|Photo by Constance Kanaga. Photo courtesy of Schulte Roth & Zabel on behalf of the Estate of Wallace Putnam.
Until the first part of the 20th Century, the world of poetry was dominated by caucasian artists. White poetry written about the experiences of white people was the only kind of verse most folks had ever heard.
With the advent of the Harlem Renaissance in the 1920s, this relatively genteel world of American poetry was shaken to its foundations. Strong black voices, writing with African-American rhythms and cadences, broke out all over the country. Of this remarkable creative outpouring, one voice rose among all of the rest. This was the voice of poet Langston Hughes.
Langston Hughes was born in Joplin, Missouri, in 1902 to a family of abolitionists. His grandfather was Charles Henry Langston, the brother of John Mercer Langston, who was the the first black American to be elected to public office in 1855. After high school, Hughes went on to Columbia University to study engineering, but soon dropped out to pursue his first love — poetry. He never looked back.
The poetry Hughes crafted over the course of his lifetime was filled with rhythm and beat. His stanzas weave wildly smooth tunes about life as a black American. Indeed, Hughes always acknowledged that his primary poetic influences were the blues bars of Harlem and D.C.. He once remarked "blues had the pulse beat of the people who keep on going." Listen to the rhythm of this short piece.
But Suddenly a guitar playing lad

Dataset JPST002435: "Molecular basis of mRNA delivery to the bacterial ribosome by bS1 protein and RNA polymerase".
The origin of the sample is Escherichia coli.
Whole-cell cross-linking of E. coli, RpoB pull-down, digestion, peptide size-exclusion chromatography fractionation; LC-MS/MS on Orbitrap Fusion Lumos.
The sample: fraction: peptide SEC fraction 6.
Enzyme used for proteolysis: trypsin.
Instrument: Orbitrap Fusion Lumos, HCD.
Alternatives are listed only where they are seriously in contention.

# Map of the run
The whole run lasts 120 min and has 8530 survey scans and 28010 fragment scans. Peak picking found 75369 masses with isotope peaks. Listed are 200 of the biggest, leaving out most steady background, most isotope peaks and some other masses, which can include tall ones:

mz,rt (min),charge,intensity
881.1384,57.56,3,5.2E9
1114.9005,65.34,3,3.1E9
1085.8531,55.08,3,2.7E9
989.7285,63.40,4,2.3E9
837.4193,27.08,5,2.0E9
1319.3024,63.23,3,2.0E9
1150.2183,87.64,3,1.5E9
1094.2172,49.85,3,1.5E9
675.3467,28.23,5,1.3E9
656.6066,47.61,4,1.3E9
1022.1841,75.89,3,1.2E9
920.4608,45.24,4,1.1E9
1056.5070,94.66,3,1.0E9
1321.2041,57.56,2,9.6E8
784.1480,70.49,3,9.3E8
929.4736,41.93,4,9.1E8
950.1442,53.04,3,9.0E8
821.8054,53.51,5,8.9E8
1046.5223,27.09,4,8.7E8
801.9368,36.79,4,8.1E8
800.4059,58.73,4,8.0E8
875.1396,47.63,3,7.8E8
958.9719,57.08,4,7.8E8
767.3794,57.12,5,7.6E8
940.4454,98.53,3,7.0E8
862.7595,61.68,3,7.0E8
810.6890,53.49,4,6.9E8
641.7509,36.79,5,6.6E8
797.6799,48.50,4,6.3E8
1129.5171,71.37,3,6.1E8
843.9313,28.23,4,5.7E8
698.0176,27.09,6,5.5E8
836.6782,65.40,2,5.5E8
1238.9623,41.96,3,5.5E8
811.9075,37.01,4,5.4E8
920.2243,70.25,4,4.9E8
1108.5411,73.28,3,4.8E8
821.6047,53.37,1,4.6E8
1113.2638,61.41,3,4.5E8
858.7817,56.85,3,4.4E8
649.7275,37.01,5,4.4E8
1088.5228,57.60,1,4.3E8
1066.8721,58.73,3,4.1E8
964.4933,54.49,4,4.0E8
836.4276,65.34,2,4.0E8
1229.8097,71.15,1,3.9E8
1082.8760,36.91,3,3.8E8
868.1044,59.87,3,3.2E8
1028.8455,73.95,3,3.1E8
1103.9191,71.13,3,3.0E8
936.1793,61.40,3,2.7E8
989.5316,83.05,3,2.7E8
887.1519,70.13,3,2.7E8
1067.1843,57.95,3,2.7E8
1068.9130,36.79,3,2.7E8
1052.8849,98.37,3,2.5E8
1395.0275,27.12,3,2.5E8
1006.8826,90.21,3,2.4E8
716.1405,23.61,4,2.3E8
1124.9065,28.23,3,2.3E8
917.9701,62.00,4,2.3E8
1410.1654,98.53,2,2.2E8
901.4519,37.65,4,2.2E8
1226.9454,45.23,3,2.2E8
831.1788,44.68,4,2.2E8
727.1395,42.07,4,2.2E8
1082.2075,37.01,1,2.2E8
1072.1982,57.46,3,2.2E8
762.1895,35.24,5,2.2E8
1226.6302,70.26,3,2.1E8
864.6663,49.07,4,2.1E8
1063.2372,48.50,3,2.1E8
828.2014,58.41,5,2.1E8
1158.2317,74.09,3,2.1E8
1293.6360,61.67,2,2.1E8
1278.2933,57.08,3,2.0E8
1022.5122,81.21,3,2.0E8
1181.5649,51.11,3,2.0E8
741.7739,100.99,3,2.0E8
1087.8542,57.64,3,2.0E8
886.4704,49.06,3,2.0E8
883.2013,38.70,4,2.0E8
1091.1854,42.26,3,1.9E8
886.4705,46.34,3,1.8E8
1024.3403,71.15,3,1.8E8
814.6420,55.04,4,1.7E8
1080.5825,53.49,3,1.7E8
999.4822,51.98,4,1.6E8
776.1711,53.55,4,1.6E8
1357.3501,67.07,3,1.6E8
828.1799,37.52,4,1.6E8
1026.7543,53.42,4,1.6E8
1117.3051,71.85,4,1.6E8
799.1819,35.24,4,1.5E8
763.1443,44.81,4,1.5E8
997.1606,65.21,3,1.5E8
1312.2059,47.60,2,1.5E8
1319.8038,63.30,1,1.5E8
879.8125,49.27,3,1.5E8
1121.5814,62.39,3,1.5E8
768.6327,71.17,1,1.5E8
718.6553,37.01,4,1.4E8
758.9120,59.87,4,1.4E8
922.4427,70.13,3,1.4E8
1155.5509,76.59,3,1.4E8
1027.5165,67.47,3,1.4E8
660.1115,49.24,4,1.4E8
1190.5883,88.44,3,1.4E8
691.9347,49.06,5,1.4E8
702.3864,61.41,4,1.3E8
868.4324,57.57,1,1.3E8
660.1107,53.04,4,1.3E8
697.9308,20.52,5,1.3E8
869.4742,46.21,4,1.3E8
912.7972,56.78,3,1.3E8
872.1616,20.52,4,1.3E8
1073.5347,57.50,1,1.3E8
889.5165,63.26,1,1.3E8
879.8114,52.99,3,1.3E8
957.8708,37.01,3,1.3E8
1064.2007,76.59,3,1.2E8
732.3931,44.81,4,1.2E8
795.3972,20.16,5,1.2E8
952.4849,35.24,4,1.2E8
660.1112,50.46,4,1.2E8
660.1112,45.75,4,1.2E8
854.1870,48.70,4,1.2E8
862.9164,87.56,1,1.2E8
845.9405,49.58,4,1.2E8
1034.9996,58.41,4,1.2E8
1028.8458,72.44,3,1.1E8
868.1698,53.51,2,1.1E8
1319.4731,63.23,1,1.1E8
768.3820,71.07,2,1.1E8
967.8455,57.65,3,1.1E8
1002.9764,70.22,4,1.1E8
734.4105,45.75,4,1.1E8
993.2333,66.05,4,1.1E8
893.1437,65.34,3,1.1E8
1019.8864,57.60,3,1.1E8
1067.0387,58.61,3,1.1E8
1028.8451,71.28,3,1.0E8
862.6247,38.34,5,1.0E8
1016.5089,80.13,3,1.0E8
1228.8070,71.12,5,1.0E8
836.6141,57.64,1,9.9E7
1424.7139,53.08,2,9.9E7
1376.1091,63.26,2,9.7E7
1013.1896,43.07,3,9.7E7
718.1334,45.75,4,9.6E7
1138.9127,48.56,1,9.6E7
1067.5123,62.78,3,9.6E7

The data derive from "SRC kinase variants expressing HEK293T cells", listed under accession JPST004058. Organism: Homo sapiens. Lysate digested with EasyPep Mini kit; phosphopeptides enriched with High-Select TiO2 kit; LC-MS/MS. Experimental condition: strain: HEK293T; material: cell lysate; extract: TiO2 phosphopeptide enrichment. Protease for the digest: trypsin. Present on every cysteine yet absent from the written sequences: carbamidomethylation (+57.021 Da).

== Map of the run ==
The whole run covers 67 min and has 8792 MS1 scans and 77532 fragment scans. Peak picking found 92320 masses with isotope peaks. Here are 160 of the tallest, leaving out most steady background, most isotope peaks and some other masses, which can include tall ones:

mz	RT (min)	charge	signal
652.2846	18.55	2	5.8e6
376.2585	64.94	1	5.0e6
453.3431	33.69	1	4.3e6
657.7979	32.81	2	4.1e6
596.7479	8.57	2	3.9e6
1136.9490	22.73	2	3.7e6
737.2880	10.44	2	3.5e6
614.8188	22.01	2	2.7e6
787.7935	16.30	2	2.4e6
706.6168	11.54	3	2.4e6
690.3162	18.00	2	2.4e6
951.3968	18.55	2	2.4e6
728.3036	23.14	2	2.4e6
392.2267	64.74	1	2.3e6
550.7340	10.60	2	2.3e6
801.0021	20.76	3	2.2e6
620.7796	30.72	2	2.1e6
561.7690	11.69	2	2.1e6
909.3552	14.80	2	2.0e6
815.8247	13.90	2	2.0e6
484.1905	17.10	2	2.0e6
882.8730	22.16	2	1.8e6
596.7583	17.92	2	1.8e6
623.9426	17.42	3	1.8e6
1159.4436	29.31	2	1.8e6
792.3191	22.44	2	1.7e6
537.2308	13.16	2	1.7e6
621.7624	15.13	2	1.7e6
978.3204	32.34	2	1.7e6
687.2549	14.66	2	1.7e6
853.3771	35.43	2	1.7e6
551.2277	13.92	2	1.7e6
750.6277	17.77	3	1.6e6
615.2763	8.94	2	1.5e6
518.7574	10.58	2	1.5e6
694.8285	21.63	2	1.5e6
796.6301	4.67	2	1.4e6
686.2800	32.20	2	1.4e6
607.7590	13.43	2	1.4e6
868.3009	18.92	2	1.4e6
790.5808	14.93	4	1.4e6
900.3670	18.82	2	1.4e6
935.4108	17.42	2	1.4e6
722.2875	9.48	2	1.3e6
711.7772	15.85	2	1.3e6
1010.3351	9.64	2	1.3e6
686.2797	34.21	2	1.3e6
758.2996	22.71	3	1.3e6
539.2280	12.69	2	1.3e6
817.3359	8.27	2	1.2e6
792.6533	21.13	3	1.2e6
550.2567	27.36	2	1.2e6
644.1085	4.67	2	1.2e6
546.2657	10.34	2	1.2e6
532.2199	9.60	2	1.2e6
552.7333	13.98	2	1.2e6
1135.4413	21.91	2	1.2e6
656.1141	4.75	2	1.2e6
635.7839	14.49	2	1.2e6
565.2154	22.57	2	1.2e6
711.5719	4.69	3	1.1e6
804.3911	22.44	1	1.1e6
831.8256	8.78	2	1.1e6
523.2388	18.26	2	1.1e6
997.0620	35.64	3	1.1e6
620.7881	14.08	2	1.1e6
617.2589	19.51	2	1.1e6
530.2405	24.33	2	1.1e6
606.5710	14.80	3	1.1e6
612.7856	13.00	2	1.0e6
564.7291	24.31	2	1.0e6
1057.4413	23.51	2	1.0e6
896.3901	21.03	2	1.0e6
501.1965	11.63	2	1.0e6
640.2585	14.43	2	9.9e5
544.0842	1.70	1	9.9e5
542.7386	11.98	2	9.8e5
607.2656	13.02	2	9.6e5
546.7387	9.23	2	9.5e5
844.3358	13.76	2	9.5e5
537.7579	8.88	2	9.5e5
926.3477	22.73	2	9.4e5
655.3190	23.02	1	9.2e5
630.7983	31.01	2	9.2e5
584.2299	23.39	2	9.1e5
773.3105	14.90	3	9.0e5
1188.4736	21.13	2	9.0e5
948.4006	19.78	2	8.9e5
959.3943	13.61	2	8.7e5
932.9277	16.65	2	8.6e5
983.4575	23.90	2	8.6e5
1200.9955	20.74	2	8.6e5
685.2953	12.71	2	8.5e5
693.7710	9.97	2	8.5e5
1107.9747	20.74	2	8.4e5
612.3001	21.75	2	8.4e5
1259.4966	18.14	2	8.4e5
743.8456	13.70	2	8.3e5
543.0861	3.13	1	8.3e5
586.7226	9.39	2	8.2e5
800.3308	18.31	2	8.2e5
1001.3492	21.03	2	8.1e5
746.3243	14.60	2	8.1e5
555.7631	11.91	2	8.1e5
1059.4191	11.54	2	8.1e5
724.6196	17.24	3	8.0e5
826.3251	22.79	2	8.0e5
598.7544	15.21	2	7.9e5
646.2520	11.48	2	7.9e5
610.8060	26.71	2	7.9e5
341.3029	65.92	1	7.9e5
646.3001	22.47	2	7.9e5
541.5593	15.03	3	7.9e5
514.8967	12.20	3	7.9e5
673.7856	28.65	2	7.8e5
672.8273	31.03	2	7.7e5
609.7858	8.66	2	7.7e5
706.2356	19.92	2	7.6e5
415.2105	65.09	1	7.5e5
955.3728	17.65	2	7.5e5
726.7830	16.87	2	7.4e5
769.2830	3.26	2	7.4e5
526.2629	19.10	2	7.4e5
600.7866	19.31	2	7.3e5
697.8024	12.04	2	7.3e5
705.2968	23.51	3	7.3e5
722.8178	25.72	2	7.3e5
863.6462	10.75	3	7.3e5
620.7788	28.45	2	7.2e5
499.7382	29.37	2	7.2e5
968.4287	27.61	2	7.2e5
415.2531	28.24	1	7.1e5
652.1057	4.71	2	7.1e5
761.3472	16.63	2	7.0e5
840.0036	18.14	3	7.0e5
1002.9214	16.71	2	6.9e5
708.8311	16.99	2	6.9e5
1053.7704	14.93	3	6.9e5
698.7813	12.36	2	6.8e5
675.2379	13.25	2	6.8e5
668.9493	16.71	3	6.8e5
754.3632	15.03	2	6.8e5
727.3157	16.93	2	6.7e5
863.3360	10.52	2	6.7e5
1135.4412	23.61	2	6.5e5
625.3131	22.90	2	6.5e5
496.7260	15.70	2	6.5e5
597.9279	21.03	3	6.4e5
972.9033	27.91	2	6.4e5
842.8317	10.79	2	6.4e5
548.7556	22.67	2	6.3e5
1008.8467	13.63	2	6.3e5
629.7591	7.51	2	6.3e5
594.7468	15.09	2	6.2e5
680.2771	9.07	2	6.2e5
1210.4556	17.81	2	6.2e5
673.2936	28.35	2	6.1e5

whose languid lean brings back the sunny south
strikes up a tune all gay and bright and glad
to keep the gall from biting in his mouth
Then drowsy as the rain
soft sad black feet
dance in this juice joint
on this city street
Hughes did not confine himself to revealing just the cadences of black music to his readers. Rather, he wanted his audience to taste the whole of the African-American experience. In an essay published in the Nation in 1926, Hughes wrote: "We younger Negro artists now intend to express our individual dark-skinned selves without fear or shame. If white people are pleased, we are glad. If they aren't, it doesn't matter."
People of all colors were pleased. Hughes went on to receive both Guggenheim and Rosenwald fellowships and was nicknamed the "Poet Laureate of Harlem." Several years after his death from cancer in 1967, Hughes' residence in Harlem was given landmark status by the New York City Preservation Commission; in 1969, the Langston Hughes Community Library and Cultural Center opened.
Langston Hughes has earned a place amongst the greatest poets America has ever produced. But more than that, Hughes has given a voice to the African-American experience. Like the sharp peal of a jazz trumpet, Hughes' poetry announced to the world that the streets of black America contained a culture rich and vibrant and fiercely poetic. This announcement was to become his life's mission, something he foretold in this little piece written long before his name became a beloved household word.
But someday, somebody'll
stand up and talk about me
and write about me
black and beautiful
and sing about me
and put on plays about me!
I reckon it'll be
Yes, it'll be me.
For further reading:
For More Information on Langston Hughes
LANGSTON HUGHES AND THE CHICAGO DEFENDER
Essays on Race, Politics, and Culture, 1942-62
Edited by Christopher C. De Santis.
Not Without Laughter (1930)
The First Book of Jazz (1955)
Fields of Wonder (1947)
Not Without Laughter (1930)
I Wonder As I Wander (1956)
John Badolian felt so touched by the poems of Langston Hughes that he drew his picture, and sent it to MY HERO.